In case you’re not yet scared enough of pet food, here’s a fun article about mycotoxins in pet food, featuring Dr. Trevor Smith, University of Guelph Animal and Poultry Science Professor, and world leader in the field of research into mycotoxin contamination in animal feed.
“A shift in pet food ingredients is on,” says Animal and Poultry Science professor Trevor Smith, who, after 35 years of mycotoxin research at Guelph, is a world leader in the field. “Instead of worrying about bacteria spoilage or disease contamination, like we have in the past, we now have to focus on removing mycotoxins.”
Why are mycotoxins suddenly an issue, you ask? Because they come from NON meat/fish/poultry ingredients, ingredients like vegetable cereals, corn, wheat and rice – cheap fillers that allow manufacturers to pump up protein levels, at a fraction of that cost of ‘real’ proteins.
The ingredient that should raise the most alarms, according to Dr. Smith, is the innocuous sounding rice bran. “That’s the ingredient that’s often contaminated,” he says. FYI, search results on Dog Food Advisor show several pet foods with rice bran high on their list of ingredients, but any dog food with significantly high levels of plant based protein should be avoided (this list of one or two star rated foods is a good starting point for brands to avoid).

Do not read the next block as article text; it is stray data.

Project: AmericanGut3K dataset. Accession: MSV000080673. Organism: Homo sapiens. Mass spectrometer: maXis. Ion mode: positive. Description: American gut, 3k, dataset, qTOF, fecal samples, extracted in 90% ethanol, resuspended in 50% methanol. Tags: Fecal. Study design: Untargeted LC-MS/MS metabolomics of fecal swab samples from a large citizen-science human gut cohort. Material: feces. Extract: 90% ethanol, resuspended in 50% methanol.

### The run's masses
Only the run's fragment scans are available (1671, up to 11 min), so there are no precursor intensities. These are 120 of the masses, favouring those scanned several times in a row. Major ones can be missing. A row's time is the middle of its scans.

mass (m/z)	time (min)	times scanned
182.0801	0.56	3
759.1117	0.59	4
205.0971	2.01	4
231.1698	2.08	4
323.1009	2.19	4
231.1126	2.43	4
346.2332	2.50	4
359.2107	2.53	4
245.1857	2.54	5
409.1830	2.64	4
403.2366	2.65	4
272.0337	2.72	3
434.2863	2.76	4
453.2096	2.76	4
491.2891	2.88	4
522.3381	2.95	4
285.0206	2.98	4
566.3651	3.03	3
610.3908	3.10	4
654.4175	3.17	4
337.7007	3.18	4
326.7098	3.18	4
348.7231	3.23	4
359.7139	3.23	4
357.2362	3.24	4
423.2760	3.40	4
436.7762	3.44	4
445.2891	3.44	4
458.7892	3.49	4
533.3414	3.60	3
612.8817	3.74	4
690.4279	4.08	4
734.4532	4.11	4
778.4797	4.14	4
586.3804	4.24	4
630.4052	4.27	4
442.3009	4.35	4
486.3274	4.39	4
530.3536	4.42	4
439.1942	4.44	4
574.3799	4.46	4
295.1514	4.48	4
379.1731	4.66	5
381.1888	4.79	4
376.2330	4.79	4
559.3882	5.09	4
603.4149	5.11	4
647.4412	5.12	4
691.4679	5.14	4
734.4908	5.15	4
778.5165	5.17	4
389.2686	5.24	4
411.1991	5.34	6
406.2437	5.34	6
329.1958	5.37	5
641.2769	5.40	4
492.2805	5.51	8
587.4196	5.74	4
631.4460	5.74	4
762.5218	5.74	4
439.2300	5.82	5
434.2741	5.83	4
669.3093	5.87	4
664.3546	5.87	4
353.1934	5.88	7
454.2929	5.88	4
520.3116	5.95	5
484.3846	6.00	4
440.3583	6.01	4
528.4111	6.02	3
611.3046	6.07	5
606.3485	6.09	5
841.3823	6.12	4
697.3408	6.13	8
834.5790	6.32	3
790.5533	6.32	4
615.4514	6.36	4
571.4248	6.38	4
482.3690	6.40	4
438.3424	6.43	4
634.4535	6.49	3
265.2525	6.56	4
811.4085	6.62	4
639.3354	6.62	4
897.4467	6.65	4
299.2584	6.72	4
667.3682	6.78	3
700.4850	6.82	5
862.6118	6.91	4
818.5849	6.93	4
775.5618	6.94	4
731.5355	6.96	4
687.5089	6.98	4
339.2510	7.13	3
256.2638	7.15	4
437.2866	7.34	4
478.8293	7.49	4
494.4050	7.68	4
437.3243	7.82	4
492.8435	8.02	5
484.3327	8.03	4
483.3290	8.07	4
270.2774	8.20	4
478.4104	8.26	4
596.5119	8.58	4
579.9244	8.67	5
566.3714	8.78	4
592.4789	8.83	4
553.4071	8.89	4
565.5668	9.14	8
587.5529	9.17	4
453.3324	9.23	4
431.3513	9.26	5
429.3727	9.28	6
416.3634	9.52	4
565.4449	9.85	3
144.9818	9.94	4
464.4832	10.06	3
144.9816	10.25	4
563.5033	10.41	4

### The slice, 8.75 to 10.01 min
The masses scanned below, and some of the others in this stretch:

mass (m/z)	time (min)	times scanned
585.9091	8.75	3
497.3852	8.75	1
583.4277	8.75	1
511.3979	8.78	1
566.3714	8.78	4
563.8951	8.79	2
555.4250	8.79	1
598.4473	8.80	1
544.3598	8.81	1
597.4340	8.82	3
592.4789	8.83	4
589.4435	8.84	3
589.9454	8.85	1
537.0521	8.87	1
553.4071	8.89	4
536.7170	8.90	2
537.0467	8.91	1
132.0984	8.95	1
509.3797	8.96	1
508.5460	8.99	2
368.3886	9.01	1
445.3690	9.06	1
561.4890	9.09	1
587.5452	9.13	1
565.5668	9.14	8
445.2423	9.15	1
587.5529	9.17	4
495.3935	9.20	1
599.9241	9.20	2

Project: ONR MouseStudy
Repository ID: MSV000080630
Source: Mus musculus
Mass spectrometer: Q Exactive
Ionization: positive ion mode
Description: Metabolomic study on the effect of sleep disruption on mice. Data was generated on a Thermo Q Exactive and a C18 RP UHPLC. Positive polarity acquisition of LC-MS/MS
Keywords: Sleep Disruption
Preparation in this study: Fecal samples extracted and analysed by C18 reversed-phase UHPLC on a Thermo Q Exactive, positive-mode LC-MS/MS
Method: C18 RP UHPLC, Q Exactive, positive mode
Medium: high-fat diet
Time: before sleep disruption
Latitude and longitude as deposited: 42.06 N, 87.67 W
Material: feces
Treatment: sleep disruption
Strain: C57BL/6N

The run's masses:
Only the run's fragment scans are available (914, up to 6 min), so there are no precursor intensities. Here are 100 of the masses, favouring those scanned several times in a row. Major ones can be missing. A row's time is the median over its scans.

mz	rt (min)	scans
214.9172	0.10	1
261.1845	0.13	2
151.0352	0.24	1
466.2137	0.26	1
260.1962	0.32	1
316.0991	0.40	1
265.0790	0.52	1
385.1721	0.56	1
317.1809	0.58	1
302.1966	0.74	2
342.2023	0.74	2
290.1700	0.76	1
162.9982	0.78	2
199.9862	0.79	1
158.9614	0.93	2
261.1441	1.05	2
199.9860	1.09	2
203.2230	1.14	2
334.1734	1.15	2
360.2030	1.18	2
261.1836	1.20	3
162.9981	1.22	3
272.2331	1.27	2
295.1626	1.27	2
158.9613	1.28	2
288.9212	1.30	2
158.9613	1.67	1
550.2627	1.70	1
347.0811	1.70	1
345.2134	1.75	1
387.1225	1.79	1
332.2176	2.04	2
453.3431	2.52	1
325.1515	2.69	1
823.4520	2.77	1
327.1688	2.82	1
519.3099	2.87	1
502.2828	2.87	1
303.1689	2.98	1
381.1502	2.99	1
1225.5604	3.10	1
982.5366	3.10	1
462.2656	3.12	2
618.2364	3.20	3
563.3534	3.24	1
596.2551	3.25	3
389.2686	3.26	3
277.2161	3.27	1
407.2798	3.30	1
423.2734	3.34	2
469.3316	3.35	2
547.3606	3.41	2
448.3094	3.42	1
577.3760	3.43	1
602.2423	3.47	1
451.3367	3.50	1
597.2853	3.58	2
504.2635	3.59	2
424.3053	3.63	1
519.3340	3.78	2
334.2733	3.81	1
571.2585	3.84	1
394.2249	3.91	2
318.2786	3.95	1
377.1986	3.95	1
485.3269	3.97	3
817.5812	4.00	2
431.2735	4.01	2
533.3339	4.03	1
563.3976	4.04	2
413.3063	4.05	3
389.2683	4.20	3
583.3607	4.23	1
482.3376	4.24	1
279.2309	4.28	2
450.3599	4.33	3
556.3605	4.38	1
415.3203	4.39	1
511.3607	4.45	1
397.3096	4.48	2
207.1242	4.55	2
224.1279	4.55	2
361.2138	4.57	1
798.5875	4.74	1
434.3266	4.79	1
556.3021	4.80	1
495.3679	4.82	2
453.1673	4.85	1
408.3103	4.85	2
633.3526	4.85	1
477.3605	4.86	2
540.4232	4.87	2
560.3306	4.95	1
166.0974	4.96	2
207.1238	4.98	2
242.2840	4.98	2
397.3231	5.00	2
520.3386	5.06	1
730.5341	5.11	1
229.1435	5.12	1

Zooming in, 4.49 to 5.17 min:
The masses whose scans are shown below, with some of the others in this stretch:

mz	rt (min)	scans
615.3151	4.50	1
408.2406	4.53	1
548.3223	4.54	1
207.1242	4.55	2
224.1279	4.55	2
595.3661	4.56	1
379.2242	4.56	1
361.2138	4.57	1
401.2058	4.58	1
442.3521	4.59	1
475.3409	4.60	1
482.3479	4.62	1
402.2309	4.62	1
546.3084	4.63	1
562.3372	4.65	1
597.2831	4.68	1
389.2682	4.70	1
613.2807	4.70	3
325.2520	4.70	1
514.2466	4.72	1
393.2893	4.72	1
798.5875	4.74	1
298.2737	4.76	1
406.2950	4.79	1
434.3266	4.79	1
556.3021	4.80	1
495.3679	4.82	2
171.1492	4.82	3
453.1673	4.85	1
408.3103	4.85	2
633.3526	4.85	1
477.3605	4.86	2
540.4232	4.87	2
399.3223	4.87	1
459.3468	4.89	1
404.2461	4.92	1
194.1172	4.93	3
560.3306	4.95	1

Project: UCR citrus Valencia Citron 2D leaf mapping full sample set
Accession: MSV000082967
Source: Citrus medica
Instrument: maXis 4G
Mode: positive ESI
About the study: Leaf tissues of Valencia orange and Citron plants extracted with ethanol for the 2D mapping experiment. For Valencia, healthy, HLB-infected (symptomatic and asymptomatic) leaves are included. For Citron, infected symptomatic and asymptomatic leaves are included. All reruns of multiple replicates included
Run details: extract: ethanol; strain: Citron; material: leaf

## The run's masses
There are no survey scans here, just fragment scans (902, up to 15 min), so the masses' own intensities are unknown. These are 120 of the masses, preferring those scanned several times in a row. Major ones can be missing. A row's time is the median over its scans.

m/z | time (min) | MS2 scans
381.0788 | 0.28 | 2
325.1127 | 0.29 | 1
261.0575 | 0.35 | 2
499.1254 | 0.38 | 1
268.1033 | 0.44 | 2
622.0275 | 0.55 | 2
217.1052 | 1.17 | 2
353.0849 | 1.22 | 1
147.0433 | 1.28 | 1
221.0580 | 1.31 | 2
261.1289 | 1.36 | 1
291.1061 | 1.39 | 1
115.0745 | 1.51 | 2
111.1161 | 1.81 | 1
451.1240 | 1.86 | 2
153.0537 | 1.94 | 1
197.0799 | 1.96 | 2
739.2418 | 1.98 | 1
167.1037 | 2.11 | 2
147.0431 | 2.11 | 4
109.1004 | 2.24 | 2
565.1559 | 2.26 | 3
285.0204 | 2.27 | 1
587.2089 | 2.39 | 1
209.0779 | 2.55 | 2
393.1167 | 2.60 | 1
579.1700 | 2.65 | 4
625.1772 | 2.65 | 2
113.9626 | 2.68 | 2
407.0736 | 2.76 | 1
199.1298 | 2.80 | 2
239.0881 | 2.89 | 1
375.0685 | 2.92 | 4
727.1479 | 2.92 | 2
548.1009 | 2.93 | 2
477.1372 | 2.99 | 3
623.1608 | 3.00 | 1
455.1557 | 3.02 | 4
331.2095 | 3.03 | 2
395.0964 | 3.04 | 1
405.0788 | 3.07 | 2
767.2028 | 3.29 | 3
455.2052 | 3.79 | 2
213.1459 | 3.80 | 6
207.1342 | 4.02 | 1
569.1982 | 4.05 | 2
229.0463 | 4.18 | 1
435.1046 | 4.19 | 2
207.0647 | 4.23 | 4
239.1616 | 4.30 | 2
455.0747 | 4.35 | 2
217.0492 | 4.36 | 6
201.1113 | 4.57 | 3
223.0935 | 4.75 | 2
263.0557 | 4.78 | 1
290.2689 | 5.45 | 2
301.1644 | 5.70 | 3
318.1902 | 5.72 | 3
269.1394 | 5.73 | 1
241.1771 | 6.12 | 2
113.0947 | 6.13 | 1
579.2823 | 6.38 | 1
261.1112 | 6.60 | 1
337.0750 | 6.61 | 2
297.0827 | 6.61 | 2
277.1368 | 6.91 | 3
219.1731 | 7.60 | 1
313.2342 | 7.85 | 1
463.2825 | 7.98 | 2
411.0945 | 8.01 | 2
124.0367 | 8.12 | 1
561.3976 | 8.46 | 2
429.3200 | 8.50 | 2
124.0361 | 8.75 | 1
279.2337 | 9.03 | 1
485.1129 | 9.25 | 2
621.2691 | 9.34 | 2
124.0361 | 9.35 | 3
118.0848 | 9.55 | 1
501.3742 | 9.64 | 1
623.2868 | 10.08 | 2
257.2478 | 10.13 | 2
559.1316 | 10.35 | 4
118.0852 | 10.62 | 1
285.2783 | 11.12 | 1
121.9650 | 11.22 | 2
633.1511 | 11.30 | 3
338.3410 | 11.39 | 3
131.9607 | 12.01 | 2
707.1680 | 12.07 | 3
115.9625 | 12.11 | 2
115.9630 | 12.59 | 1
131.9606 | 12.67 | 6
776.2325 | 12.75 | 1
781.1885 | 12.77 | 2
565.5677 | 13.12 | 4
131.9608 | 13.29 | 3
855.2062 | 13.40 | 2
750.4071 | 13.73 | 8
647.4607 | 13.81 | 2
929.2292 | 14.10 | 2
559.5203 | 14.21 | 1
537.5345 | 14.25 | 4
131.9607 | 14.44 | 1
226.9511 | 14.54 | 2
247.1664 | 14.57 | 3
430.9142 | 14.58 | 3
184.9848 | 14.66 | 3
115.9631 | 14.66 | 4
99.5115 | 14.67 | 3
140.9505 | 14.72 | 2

Mycotoxins are dangerous to animals, and can result in “loss of appetite, sleepiness, lack of co-ordination, immune system suppression and vomiting”. Of note to breeders is that mycotoxins have also been shown to impair growth and reproduction, although the bulk of research so far has been on ruminant animals (citation). It’s important to note that mycotoxins are dangerous not only via ingestion, but also via exposure from handling or inhalation, putting the people who handle mycotoxin contaminated pet food at risk even if they do not ingest it themselves.
How do we avoid exposing our pets to excessive risk of mycotoxins? By feeding a diet that is heavy on animal, poultry or fish based protein sources, and NOT plant based. Raw diets, whether home made or commercial, are ideal for this, but so are quality freeze dried diets, dehydrated diets, or animal protein based kibble diets such as Orijen.
Oh, and I’d like to hope that this will give the people who insist that vegan diets are safe for pets food for thought – although I’m not holding my breath (but I would be if I was feeding that food – remember, mycotoxins can be inhaled!).